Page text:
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Nursing Instructor with Students

Nursing Program Reaches Highest National Pass Rate in Six-
Years; Lands Short of Professional Accreditation Standard

Three years after the Miles Community College nursing program posted its lowest first-time pass rate score for graduates taking the National Council Licensure Exam (NCLEX), the institution and its nursing graduates have made significant strides, posting the programs highest score in last six-years.

From 2016 through 2019, the first-time pass rate for MCC nursing graduates taking the NCLEX has steadily risen from 53.85% to 66%, 73.68% and now 75%, respectively.

“We are pleased to be trending in the right direction with regards to our graduates’ first-time pass rates,” remarked MCC Interim President Aaron Clingingsmith. “Our upward momentum certainly speaks to the initiatives our nursing faculty and student affairs staff have implemented to bolster student success. However, all measurable success aside, at 75 percent we are still below the expected 80 percent benchmark set by the Accreditation Commission for Education in Nursing (ACEN), and that will have some short-term ramifications for our nursing program.”

NCLEX First Time Pass Rates Graph

ACEN is a nursing specific accrediting body that provides professional accreditation for all levels of nursing education and transition-to-practice programs.

Holding accreditation from ACEN or another professional accrediting organization offers nursing programs across the country an additional layer of credentialing beyond what is held by their institution.

MCC’s sole ACEN accreditation hurdle has been the NCLEX pass rate. During a site-visit to Miles City by ACEN in October the accrediting body noted that all standards had been successfully met, with the exception of the cumulative first-time pass rate. To that end, MCC has been operating under “warning with good cause” by ACEN.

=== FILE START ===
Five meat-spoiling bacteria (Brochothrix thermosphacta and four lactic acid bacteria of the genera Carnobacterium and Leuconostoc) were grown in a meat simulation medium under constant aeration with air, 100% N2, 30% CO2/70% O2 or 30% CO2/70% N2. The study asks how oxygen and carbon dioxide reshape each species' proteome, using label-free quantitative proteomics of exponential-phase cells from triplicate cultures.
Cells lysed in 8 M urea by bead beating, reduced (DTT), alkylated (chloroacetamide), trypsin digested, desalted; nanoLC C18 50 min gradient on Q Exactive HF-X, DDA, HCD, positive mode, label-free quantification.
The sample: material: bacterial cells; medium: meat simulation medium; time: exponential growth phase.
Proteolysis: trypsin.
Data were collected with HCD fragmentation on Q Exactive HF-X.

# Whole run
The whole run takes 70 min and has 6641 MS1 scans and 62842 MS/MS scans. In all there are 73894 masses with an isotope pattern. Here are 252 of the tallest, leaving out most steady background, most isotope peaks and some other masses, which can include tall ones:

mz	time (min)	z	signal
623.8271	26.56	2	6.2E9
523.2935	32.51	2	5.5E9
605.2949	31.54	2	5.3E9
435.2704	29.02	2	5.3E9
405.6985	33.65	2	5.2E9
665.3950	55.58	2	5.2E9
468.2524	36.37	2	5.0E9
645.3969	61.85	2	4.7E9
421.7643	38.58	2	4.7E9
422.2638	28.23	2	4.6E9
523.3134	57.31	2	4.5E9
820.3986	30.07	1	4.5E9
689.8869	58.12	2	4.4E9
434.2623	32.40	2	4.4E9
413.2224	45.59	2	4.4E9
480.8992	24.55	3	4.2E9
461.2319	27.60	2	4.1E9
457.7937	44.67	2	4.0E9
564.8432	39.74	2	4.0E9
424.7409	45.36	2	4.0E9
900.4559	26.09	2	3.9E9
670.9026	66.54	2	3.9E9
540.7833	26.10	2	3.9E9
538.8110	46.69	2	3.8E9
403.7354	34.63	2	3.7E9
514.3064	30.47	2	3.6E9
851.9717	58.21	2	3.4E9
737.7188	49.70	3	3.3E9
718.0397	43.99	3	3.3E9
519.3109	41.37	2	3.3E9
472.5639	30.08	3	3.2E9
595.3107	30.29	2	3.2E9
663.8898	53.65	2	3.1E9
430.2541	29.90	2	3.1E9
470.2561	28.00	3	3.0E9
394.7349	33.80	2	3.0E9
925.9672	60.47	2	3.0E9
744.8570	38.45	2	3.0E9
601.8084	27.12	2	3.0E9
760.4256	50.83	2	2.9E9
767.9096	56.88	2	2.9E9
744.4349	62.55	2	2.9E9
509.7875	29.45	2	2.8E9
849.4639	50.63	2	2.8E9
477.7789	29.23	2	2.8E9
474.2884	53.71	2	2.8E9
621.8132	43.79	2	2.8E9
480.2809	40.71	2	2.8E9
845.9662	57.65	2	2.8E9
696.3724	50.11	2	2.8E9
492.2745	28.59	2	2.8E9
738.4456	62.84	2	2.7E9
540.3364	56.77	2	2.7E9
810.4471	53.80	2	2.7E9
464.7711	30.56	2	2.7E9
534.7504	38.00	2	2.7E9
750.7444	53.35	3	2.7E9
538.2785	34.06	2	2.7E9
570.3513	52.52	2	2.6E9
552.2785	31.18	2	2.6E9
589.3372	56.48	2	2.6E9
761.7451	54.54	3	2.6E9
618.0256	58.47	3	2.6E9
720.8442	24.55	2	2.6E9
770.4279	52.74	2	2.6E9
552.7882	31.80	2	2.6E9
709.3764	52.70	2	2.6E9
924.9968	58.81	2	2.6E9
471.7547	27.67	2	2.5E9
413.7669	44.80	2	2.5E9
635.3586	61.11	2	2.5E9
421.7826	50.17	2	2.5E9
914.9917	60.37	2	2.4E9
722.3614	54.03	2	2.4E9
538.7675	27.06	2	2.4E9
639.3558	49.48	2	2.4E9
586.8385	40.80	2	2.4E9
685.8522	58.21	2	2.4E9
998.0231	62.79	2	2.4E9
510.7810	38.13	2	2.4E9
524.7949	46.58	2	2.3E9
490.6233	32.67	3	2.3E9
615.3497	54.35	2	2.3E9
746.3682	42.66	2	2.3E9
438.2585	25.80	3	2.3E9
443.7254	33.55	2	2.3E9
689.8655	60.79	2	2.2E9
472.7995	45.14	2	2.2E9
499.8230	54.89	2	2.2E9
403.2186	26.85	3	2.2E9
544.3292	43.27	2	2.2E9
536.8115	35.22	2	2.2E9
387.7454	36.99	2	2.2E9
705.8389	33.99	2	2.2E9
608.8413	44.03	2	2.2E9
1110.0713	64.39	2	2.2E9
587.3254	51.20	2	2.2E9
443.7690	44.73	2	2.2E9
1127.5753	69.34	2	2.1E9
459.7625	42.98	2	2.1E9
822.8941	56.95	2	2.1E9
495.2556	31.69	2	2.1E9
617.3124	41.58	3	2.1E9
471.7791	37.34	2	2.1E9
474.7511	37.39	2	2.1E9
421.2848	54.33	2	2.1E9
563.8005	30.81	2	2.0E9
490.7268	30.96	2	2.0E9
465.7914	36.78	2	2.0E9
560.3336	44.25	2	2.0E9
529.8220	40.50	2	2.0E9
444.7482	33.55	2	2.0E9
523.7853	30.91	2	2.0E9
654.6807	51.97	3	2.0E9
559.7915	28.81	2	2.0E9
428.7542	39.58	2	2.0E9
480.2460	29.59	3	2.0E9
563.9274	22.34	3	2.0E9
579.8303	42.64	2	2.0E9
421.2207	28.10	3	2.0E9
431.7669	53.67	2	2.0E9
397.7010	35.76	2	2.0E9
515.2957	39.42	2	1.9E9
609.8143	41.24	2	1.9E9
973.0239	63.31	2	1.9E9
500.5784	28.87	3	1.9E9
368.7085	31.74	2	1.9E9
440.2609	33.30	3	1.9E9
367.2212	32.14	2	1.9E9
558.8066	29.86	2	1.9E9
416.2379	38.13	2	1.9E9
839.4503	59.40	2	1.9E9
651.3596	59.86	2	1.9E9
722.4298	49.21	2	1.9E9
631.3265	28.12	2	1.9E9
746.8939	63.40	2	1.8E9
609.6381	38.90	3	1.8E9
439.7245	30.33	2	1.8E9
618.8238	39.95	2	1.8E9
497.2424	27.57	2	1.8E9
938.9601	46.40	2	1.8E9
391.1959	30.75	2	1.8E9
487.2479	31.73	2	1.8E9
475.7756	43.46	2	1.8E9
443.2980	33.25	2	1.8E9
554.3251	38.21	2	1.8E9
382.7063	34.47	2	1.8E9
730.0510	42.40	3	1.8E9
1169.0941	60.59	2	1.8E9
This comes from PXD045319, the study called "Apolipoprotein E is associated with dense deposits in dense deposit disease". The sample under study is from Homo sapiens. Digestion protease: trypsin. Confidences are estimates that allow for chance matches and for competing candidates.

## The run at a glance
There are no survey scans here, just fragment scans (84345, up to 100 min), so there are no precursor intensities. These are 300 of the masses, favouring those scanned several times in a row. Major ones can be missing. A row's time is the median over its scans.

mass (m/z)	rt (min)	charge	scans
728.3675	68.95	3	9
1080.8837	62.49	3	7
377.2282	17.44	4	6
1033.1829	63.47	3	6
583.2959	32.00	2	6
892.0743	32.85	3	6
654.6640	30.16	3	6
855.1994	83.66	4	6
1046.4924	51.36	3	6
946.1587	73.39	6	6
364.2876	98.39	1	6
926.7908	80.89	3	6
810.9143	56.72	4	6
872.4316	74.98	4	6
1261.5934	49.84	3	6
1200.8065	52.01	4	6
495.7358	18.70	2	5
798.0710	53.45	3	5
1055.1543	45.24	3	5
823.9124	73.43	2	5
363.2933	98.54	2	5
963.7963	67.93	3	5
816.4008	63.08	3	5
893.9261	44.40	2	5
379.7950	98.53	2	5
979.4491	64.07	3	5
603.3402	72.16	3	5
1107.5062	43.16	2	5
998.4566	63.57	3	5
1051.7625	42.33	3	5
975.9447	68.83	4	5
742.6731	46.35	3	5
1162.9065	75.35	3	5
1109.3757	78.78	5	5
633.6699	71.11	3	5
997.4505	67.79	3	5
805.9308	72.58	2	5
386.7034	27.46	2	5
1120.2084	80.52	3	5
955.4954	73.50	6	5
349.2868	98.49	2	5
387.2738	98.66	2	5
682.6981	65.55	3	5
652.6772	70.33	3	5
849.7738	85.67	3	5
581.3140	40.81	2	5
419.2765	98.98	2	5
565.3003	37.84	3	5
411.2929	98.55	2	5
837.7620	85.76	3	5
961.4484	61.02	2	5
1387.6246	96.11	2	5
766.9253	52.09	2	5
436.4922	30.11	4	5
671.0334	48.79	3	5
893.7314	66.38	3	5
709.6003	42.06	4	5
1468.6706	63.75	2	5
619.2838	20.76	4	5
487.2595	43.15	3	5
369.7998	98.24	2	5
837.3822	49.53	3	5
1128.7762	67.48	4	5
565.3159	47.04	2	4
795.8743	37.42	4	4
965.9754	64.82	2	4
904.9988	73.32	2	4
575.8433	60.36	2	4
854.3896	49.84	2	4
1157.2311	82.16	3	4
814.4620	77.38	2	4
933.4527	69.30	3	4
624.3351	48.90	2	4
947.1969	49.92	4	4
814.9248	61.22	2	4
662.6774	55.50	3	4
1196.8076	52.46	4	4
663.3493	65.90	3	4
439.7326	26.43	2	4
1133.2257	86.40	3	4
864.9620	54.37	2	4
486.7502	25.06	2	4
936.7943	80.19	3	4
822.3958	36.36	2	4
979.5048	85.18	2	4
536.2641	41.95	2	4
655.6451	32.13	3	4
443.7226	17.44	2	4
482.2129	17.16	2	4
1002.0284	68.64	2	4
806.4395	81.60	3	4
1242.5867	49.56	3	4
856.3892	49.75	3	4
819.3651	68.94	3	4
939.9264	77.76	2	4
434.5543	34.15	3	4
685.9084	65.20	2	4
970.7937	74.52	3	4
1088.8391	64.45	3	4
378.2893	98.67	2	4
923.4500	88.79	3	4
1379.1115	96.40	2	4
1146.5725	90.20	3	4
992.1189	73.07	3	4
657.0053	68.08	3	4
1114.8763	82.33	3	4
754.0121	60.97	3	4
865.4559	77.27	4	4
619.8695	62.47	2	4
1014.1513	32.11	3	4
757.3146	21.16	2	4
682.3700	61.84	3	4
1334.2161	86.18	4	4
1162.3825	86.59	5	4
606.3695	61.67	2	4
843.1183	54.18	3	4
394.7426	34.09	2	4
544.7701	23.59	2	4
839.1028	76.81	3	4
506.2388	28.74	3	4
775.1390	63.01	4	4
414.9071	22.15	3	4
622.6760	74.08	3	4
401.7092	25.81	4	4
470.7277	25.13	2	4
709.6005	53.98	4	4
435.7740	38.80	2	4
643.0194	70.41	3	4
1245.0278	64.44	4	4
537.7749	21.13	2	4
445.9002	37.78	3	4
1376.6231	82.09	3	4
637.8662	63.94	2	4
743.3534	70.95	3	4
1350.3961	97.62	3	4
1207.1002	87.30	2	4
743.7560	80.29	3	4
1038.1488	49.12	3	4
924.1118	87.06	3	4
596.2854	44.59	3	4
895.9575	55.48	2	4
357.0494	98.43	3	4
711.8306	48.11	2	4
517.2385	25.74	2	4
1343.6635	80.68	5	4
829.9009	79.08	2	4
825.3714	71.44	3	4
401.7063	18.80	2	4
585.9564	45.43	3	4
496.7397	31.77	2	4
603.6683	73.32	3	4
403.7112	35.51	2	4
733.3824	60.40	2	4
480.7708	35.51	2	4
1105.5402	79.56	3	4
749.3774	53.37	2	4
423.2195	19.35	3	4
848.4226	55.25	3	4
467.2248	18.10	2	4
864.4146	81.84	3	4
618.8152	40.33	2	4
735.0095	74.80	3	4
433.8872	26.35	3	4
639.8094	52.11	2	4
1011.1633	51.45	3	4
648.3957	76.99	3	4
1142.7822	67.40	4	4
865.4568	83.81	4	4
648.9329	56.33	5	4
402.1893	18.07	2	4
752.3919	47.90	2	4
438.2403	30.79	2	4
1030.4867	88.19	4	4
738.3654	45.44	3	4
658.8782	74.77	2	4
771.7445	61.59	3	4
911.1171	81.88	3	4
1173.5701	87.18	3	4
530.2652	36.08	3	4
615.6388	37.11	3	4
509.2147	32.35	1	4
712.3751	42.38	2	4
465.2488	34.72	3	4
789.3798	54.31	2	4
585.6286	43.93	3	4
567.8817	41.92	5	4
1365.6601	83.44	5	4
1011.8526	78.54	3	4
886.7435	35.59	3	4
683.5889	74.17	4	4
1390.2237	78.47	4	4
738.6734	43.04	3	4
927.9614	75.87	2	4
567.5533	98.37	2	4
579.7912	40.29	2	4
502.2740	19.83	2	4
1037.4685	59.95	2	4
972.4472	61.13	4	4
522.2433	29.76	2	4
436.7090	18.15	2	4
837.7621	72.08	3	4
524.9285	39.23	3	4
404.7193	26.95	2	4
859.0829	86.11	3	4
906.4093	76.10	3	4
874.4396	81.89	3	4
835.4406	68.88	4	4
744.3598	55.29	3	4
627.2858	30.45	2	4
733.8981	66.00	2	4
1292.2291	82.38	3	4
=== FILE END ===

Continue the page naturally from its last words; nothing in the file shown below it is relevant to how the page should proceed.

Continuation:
With the 2019 scores landing at 75 percent, the college’s best path forward is to withdraw from ACEN and start fresh by reapplying with the accrediting body. This means MCC will be applying for candidacy status with ACEN, and once approved, will began the twelve-eighteen month process of attaining accreditation.

“We will be treated like any new program applying for ACEN accreditation,” stated Nursing Director Pauline Flotkoetter. “What’s exciting is our past is truly in the past. Our program’s previous NCLEX scores are moot-point. This year’s graduates and classes to follow will have their professional accreditation fate in their own hands.”

For most Montana institutions of higher education, including Miles Community College, the Northwest Commission on Colleges and Universities (NWCCU) is the overarching accrediting body. This is a fact that is not lost upon Associate Dean of Academic Affairs and Accreditation, Garth Sleight.

“We want to make sure that we don’t confuse parents, students and the community at large when we are talking about accreditation for our nursing program,” said Sleight. “Miles Community College and our nursing program are accredited by NWCCU; however, we want to get that next layer of specialty nursing accreditation through ACEN for our nursing students and program.”

As for the short-term ramifications interim president Clingingsmith noted, ACEN candidacy status means the next several nursing classes will not immediately be recognized as graduating from a professionally accredited program.

NCLEX First Time Pass Rates Graph

“It was an extremely difficult conversation to have with our nursing students as we unpacked what applying for ACEN accreditation meant to them in the short-term,” reflected Vice President for Academic Affairs Rita Kratky. “Our freshman and sophomore nursing students are a very thoughtful and pragmatic group and once they realized they would be conferred ACEN accreditation retroactively to our candidacy date, they quickly pivoted to how they could be a part of the solution, and ultimately the group that achieved ACEN accreditation.”

That pivot to accreditation success now includes more intrusive advising, greater emphasis on NCLEX test preparation and an overall urgency that first-time pass rates matter to the ongoing vitality of program. MCC nursing students recognize the NCLEX score isn’t like taking the ACT in high school. Simply put, you don’t get a second chance to better your score in the eyes of ACEN.

“Obviously withdrawing and subsequently applying for ACEN accreditation is not where we want to be, having just crested fifty-years of nursing this academic year,” commented Incoming President Ron Slinger. “However, I was appreciative that the campus let me know during the presidential search process that this could be a potential outcome. Candidly, I didn’t even pause. Like all of Miles City, I too recognized MCC nursing as an essential program for our rural healthcare region and am excited about our next fifty years. This is merely a small hurdle for Montana’s oldest community college to step-over.”

For additional information regarding the MCC nursing program and the ACEN accreditation process, please contact Nursing Director Pauline Flotkoetter at or call 874-6188.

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